Shane Hollands is now an expert at turning “a bomb site” filled with dirt, mud and mess into a lush green oasis in the heart of Auckland’s most affluent suburbs.
“It’s very satisfying because it’s not as easy as you think,” says the 23 year-old landscaper.
“A lot of hard work goes into creating a garden. There’s lots of building work, preparation, site set-out and physical labour. It can take three or four months sometimes depending on the scale of the job.
“But once you see the end result you can sit back and appreciate all the work you’ve put in. That’s really satisfying.”
Shane recently completed his three-year apprenticeship with Humphrey’s Landscaping in Auckland and is now a team leader, working right across the city to bring people’s dream gardens and outdoor spaces to life.
“I had tried a few different trades before I stumbled across landscaping,” he explains. “I’ve worked as a builder and a labourer before, but you get to be outdoors a lot more in this industry which I like.
“It’s also interesting because you’re doing something different every day. When you’re building it tends to become a bit repetitive.”
He now puts his construction skills to good use to build retaining walls, fences, patios, decks, gazebos, planter boxes and even swimming pools.
While one of his Humphrey’s colleagues is responsible for organising the planting plans (which Shane then implements on site), he enjoyed learning about plant biology as part of his apprenticeship study with Primary ITO.
“We learnt all about photosynthesis and how plants actually grow, what they need and all the different soil conditions. I learnt a lot about what drives a good plant to grow well.”
Shane has now completed his Level 4 Landscaping Certificate and says learning on the job – while getting paid – is a much more enjoyable way to earn a qualification than sitting in a classroom fulltime.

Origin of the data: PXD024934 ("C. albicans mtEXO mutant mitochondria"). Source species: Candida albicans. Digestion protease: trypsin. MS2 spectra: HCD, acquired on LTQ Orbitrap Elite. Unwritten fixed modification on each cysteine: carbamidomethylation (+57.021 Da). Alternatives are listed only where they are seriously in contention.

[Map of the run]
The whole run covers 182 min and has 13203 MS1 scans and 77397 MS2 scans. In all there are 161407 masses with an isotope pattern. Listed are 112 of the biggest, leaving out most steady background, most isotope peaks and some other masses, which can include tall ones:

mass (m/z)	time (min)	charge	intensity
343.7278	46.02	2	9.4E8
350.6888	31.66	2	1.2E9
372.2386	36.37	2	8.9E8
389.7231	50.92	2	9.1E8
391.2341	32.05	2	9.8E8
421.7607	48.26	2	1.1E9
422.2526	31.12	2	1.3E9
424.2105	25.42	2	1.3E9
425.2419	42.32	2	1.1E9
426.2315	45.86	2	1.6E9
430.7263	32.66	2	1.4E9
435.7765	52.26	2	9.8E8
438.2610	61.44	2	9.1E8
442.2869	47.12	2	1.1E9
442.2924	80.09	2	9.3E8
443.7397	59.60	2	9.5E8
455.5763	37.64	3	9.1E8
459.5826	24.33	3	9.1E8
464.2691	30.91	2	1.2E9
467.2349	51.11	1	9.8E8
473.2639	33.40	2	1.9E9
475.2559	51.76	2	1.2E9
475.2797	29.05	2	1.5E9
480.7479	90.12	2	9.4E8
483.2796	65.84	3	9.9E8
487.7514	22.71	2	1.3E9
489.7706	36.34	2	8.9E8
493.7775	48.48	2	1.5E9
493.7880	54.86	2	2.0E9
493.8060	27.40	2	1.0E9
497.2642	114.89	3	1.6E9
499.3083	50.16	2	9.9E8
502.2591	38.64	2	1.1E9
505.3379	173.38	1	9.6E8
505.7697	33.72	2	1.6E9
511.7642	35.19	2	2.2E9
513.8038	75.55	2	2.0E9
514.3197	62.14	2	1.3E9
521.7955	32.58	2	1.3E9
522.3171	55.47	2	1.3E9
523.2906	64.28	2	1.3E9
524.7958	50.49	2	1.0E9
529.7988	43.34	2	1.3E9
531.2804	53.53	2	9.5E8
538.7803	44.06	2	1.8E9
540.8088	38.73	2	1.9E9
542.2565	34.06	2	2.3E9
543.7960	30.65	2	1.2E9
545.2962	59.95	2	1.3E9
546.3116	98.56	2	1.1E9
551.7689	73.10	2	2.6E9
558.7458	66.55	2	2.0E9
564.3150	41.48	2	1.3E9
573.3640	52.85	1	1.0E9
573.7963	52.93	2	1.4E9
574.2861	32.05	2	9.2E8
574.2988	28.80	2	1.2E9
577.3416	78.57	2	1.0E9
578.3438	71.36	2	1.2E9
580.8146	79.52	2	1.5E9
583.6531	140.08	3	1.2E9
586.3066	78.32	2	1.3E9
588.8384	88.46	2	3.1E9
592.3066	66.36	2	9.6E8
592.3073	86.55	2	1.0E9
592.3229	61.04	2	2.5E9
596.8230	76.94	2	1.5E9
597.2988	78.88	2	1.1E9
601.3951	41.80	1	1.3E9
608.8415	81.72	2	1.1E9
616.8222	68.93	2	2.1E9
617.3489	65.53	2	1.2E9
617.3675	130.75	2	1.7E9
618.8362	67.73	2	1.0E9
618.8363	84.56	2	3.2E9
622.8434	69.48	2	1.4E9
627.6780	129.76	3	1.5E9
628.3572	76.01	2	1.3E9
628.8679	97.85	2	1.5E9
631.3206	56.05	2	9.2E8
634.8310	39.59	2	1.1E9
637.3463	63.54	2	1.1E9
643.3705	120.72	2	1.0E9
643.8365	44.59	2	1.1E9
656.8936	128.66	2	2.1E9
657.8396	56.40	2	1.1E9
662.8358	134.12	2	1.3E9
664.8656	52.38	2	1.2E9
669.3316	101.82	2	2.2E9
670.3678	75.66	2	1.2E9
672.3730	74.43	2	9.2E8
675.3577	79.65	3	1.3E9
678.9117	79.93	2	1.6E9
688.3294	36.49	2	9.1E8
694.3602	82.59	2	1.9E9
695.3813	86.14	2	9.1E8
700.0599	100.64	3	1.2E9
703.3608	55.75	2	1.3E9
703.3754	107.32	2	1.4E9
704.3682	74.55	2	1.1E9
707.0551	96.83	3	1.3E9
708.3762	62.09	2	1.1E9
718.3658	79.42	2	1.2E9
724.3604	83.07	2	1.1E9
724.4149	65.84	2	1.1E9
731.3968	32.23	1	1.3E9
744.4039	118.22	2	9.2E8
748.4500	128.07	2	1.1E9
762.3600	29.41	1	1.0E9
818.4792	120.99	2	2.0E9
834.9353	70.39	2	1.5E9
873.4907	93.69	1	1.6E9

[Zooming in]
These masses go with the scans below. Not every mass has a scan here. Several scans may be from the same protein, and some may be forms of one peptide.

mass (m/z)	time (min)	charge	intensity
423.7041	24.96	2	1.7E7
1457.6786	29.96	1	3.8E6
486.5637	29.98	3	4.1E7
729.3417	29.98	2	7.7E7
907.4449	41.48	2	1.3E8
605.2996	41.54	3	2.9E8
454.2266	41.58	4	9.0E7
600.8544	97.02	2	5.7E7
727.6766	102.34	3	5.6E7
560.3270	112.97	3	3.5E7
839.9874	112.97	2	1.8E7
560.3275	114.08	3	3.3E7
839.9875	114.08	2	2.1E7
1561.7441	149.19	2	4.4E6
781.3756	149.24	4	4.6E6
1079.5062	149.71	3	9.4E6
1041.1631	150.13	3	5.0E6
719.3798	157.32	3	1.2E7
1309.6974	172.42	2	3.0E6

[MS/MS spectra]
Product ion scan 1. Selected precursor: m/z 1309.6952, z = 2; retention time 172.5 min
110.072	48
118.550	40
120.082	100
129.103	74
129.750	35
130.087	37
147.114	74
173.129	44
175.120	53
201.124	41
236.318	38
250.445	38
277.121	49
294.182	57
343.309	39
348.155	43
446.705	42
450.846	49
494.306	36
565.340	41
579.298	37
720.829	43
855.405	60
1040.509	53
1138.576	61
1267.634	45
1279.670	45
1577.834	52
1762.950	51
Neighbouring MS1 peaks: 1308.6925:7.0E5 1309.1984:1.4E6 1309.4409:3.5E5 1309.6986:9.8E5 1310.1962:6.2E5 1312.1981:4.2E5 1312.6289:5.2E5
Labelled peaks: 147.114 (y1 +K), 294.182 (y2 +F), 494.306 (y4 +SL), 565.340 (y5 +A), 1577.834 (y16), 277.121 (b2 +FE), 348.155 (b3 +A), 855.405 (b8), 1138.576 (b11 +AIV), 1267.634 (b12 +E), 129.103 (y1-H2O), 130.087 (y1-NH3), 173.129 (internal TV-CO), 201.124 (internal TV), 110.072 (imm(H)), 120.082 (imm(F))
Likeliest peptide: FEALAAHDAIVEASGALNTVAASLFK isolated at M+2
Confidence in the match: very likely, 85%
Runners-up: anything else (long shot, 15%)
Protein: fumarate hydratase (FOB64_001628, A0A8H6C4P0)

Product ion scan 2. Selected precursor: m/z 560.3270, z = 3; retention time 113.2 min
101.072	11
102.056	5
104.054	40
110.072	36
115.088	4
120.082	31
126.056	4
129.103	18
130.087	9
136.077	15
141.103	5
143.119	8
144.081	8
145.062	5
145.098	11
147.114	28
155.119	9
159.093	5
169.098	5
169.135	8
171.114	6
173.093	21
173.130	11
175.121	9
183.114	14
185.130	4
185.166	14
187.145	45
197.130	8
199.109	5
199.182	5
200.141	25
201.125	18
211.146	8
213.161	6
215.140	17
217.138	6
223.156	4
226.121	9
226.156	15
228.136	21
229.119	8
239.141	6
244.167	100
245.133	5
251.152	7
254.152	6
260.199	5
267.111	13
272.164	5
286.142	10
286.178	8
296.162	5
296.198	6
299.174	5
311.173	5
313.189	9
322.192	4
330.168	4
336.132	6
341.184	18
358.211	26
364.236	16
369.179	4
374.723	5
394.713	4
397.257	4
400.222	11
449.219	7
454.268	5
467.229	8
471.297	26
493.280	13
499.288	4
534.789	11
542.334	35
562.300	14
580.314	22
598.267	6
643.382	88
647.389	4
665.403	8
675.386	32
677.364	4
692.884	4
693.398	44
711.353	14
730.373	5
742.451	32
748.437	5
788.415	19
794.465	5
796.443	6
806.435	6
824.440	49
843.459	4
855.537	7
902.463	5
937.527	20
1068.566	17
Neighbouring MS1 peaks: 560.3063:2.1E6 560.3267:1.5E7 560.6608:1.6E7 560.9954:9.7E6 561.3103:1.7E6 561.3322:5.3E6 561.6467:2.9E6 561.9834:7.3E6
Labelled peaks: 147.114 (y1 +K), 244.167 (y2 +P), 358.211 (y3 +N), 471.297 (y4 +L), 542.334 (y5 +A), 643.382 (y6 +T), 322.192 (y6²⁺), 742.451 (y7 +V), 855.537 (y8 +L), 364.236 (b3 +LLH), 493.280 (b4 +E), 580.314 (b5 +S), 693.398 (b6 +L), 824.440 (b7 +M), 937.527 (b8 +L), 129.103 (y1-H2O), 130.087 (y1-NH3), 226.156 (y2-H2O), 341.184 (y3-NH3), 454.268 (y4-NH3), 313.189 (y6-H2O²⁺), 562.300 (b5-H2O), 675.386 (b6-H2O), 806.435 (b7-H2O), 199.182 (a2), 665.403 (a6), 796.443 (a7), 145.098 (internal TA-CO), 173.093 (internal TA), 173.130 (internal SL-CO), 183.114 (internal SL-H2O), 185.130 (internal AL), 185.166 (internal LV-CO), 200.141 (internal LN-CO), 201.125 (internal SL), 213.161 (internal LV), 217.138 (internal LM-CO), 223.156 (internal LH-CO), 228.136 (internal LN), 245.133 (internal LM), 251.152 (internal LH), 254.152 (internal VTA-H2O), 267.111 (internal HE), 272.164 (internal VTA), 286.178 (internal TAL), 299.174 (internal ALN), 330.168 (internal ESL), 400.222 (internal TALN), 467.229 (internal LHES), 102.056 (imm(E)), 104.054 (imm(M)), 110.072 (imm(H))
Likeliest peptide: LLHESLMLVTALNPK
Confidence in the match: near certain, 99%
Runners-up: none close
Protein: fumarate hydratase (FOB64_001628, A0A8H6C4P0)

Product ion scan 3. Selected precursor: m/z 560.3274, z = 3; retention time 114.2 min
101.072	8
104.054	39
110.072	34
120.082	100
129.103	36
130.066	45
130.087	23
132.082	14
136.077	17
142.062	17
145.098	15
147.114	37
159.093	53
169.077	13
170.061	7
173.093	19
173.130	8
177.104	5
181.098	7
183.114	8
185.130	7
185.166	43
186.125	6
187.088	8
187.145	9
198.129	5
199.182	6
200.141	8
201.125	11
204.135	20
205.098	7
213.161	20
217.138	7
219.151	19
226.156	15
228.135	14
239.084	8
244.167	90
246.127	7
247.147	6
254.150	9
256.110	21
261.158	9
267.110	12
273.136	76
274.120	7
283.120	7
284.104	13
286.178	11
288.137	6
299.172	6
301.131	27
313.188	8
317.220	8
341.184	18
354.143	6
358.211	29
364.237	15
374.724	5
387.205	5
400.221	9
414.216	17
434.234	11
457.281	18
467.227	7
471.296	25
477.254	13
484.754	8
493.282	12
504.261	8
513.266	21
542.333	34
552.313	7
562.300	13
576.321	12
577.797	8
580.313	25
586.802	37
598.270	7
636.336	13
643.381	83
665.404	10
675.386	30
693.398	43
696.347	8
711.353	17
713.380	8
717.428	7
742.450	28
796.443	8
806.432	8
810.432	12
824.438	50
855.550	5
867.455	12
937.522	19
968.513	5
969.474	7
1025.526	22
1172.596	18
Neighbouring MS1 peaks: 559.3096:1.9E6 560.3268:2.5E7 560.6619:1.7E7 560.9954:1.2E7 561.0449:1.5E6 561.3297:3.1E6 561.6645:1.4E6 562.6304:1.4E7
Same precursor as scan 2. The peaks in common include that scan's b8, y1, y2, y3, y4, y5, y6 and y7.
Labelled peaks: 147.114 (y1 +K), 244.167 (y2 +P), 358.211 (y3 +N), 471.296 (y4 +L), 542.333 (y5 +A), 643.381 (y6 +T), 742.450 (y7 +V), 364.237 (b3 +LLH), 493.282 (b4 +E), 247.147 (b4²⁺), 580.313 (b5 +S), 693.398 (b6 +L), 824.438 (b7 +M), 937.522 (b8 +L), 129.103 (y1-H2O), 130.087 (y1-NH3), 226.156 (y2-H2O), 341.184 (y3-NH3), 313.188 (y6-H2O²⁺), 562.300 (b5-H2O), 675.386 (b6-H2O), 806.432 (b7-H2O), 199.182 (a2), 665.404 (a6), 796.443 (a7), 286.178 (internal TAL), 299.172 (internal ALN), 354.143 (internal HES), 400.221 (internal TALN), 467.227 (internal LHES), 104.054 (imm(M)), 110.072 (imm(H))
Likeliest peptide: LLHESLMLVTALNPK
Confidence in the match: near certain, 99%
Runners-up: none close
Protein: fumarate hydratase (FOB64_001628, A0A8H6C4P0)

“Having my Level 4 is really beneficial because it shows you know what you’re up to. You can also move up and study Level 4 advanced landscaping courses depending on how far you want to push yourself and move up in your career.”
Shane has his sights set on becoming a foreman at some stage, taking on more complex jobs and having more responsibility within the company.
“I’m really glad I chose to do an apprenticeship and study with Primary ITO. It’s set me up really well. The most challenging thing was finding time to complete my book work while working each day, but you just have to knuckle down and do it.”
Landscaping was a rewarding career which Shane has now settled into, often working in up-market suburbs like Remuera, Herne Bay and St Heliers.
He’s learnt to master the art of multi-tasking and often co-ordinates a wide variety of other trades such as plumbers, drain layers and electricians. The most challenging aspect, he says, is being organised every day and making sure everyone has plenty of work to do.
“It’s a good trade to do, particularly if you’re interested in plants or have a green thumb,” Shane says. “You don’t know until you give these things a go, so I’d definitely recommend people try it out for themselves.”